You know those times when all you want is just one, small, conciliatory spruce-up and you end up opening a big, fat, putrid can of worms?
Yeah… That’s my kitchen right now…
Maybe it was the fact that homelessness was looming over us when we bought the place or the fact that I was 7 months pregnant and ready to start nesting, but for whatever reason, the kitchen didn’t seem so bad when we moved in a year ago. But, after having to make due in a space that is both smaller and less functional than what I have been used to, there aren’t many positive things I have to say about the kitchen’s current state. Except that I have been able to prepare my family’s meals (and hosted both Thanksgiving and Christmas with a newborn.)
All I wanted was to remove the cabinet doors and drawers, sand and refinish them, and then add some fresh paint and decor to make it feel more like a sanctuary than a dungeon… No such luck.
For starters, the cabinets aren’t level. Or plumb, or flush, or basically anything that contributes to making them structurally sound. It appears as though instead of fixing the issue of a sagging (likely water damaged and rotting) floor, the previous owners slapped a bunch of cheap and easy bandaids on the issue(s) and called it good… Except unlike the creation story, it was NOT in fact good.
This is what we’re looking at right now:
For starters, ignore my clutter and mess…
Then draw your attention to the horrible 1970s wood paneling walls that have been polyurethaned to a tacky shine. Then there’s that awful window, duct taped and plastic wrapped to account for draft from a rock shaped hole and the 4 or 5 wasp nests built in and around the frame. (We’re taking care of the exterior ones, but the interior ones are trickier)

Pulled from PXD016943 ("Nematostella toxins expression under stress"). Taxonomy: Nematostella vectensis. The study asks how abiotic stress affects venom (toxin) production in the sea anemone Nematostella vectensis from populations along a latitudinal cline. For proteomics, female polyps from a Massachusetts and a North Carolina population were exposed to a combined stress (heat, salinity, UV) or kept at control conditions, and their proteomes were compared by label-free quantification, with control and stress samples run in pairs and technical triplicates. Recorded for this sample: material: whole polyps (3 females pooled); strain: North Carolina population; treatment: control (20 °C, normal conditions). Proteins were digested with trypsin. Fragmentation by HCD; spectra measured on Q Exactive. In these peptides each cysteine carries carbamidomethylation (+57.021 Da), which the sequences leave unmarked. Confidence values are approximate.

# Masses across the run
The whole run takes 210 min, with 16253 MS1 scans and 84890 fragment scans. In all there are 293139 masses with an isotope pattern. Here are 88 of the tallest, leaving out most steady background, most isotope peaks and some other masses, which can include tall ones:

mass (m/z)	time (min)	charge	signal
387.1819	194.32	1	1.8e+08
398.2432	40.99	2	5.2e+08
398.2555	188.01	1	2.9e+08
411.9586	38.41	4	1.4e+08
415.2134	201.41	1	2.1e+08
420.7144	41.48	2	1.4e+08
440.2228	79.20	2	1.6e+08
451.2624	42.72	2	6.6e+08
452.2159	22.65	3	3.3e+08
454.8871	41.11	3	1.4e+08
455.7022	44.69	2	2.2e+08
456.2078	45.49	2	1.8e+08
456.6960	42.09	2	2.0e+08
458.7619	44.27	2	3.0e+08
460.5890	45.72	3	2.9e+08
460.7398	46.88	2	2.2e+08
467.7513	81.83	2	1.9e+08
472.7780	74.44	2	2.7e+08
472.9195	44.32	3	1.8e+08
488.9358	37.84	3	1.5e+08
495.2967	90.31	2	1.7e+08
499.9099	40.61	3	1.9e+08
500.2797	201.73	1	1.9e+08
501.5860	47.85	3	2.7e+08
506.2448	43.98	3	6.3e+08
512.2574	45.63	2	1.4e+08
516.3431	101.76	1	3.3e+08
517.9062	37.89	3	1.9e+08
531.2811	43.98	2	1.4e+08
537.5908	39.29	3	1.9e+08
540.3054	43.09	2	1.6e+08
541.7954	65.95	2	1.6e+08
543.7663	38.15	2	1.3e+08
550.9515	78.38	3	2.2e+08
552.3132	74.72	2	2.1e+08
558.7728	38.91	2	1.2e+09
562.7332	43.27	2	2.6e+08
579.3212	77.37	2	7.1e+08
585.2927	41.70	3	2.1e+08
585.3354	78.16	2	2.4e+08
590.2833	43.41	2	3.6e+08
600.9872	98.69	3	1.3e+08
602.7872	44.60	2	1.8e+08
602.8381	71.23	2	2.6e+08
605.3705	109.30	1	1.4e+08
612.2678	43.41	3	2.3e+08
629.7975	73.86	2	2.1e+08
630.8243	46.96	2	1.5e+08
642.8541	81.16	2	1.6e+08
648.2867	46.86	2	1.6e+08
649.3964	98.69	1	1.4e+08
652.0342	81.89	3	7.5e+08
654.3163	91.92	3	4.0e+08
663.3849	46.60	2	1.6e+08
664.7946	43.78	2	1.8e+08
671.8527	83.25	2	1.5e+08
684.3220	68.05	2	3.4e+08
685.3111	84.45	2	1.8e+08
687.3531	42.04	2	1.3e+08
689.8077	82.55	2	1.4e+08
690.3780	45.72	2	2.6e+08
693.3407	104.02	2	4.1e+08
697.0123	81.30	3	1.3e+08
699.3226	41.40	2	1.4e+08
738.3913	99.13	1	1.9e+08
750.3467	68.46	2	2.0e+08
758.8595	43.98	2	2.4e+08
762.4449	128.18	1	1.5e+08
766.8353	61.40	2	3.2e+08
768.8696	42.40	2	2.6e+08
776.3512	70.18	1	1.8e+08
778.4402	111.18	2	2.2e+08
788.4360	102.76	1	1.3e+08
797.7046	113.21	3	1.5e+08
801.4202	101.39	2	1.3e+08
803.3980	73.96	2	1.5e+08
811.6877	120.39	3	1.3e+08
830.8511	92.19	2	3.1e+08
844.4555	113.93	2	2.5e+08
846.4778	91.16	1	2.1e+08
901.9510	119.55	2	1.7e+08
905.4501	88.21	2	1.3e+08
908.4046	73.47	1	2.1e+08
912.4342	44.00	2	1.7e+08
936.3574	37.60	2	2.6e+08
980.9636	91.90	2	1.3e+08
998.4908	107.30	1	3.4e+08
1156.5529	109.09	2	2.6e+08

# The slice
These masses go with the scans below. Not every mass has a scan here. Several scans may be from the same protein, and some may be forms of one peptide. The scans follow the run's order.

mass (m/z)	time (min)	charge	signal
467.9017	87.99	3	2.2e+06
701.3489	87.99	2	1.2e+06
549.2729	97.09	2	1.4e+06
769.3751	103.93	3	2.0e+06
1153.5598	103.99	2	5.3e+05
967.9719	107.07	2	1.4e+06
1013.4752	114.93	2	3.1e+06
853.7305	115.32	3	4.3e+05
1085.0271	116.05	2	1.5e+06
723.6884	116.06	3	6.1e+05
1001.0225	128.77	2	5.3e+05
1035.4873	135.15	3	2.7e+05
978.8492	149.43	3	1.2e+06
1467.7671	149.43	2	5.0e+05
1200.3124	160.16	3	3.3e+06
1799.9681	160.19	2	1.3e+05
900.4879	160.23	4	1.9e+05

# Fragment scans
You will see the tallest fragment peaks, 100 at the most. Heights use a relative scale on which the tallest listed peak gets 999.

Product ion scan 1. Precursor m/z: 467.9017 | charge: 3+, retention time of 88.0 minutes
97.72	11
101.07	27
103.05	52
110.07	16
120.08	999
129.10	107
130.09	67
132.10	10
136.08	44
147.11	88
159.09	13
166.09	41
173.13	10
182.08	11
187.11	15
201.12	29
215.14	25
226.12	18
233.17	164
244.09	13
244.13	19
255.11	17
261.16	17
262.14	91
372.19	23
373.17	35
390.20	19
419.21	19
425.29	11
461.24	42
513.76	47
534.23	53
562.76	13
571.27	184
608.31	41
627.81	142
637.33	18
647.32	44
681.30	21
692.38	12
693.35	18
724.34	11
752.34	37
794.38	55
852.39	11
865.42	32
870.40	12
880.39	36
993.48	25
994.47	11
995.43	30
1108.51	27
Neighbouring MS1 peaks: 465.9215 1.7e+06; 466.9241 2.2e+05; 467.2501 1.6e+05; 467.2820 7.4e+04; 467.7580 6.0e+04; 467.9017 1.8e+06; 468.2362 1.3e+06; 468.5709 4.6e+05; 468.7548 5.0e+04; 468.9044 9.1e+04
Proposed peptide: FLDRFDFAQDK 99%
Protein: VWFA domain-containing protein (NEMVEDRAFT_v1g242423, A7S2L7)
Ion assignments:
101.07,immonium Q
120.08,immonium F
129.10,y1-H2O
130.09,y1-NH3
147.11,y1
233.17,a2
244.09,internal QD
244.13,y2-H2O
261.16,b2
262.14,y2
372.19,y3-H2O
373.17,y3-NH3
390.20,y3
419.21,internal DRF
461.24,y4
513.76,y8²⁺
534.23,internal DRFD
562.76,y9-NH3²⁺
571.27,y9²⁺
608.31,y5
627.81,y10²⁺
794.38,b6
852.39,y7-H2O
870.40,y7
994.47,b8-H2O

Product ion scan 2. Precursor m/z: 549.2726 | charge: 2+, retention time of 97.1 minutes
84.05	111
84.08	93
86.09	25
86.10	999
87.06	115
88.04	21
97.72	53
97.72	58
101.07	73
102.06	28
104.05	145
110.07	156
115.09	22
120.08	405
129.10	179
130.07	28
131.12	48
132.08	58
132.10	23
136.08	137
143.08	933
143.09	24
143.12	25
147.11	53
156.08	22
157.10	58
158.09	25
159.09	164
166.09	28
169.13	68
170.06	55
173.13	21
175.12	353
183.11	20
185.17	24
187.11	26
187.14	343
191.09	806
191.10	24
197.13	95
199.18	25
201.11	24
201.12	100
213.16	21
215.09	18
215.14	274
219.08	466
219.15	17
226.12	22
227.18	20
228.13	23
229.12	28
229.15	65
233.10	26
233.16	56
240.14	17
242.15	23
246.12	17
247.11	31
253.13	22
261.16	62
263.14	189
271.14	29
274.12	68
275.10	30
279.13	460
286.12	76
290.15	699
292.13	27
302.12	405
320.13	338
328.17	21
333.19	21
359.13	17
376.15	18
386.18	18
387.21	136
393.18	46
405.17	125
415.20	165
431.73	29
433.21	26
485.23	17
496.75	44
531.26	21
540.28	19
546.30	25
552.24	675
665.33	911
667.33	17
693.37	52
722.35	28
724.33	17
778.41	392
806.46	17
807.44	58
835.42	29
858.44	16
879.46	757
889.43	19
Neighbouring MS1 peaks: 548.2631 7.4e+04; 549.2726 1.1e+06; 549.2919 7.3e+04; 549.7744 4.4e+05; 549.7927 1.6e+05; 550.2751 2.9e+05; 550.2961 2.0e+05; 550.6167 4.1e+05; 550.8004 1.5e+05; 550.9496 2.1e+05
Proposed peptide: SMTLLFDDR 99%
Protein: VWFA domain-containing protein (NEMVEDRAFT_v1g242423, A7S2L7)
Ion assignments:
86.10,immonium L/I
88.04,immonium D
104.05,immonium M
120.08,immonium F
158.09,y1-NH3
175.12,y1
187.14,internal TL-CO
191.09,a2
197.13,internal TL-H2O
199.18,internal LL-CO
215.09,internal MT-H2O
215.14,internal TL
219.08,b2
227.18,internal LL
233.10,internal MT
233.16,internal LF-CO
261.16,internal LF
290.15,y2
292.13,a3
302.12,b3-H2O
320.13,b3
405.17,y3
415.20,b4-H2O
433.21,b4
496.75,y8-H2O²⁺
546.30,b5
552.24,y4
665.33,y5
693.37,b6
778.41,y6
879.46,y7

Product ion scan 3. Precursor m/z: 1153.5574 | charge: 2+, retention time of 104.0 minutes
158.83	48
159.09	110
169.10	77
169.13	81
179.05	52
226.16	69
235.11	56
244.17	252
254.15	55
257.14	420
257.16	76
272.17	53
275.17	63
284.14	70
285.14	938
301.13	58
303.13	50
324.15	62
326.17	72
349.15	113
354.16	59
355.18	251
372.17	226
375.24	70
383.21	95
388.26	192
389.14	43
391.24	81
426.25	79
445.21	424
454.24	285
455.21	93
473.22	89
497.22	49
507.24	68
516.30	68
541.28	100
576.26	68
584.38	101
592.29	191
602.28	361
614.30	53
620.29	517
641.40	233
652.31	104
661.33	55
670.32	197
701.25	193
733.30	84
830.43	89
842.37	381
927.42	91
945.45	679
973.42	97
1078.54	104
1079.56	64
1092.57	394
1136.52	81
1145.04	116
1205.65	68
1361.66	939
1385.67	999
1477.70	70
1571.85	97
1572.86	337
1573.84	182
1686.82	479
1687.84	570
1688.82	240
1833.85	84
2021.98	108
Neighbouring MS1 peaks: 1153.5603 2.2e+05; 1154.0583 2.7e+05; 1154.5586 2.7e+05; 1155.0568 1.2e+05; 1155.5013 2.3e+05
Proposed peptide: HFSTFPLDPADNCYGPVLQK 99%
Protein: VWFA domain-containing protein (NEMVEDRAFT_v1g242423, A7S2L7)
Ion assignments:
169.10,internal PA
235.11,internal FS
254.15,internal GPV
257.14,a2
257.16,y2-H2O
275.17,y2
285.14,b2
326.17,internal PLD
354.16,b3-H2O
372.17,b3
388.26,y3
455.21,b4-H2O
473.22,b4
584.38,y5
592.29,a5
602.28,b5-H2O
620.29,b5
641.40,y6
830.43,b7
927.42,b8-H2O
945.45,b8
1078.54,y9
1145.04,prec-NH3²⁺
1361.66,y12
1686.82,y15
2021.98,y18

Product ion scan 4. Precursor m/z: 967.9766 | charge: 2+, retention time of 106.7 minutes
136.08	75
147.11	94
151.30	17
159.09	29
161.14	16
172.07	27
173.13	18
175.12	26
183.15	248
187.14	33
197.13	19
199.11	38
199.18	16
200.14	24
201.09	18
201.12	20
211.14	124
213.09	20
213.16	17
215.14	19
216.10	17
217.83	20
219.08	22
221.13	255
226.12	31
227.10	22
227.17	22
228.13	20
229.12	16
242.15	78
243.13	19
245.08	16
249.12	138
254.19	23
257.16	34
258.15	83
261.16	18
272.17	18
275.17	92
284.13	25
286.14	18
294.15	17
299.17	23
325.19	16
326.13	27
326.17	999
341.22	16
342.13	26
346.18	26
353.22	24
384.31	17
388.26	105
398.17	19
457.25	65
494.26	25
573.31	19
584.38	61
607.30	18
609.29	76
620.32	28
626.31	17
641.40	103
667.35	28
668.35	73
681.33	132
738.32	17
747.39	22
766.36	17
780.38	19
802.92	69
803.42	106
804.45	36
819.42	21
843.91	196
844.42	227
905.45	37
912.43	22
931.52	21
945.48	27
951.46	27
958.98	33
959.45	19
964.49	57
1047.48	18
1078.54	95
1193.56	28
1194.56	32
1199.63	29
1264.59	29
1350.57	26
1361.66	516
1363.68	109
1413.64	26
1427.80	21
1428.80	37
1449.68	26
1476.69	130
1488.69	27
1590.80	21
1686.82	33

Then, take a gander at that monstrosity of a hanging cabinet… it’s just… Awful! It makes the room feel so heavy, dark and imposing. Note the awkward location of my stove/range and the absence of the range hood and vent. That’s just asking for a tiny hand to walk by and grab a hot cast iron skillet handle. No. No, thank you, very much.
And then there’s the atrocious lack of storage, made worse by the fact that what storage DOES exist is hopelessly irregular, splintered, delapidated or otherwise malfunctioning. Hence the Rubbermaid tub in the corner.
The splintering cabinet face… Oh, my father in law… He’s very much a hoarder.
You should save the cabinet faces for patterns of the new ones.
No such luck, Pops…
You could probably salvage the cabinets and put them in the garage or basement.
Or, you know, on the street corner with the rest of the neighborhood garbage. I’m all for saving what can be saved (the countertop for example very well may be turned into a laundry folding table, but one project at a time) and reusing what is salvageable, but even I have my tightwaddery limits.
Oh, and speaking of tightwaddery, there’s the dishwasher I got for $60 at our thrift store. It is totally functional! And has all the parts it needs! I just don’t want to install it before it can be in it’s forever spot. Plus, there’s not an opening for it right now in the current cabinetry, so until such time as we get the cabinets done, it is just acting as additional counter and storage space.
We assume these are covering giant holes in the gnarly paneling… Smooth…
And then these “chic” light switch plate covers
And then there’s this door. This hideous, ramshackle door with plexiglass (?) windows and a latch that barely functions. I’d also like to point out the gag-worthy (plunger in the corner… No idea why it’s there… The toddler maybe?) vinyl flooring that is yellowed by decades of cigarette smoke, and has nice little burn spots where I assume those same cigarette smokers carelessly let their butts fall willynilly to the floor. Eew.
Are you ready for some more eew?
That’s the base of the floor cabinets. All kinds of eww things get stuck underneath there. Apparently when the previous owners noticed the cabinet facing beginning to sag, they just popped a few 2x4s under it…
Everything settled toward this corner here, which we assume is where the subfloor (please, God, not the floor joists too…) have rotted into sagginess.
Quite frankly, we have no idea what to expect when we pull everything out, and that’s the scary part. Or, one of the scary parts.
And finally, more drawers, only 25% of which actually open and close. Hooray!
So first things first, the yuck has to come out, and it has to be replaced with something… Preferably something rustic and fabulous that makes the 92% of my life in the kitchen feel more inspired and jubilant.
More to come on that front.
One thought on “Homestead Kitchen Remodel: Phase 1”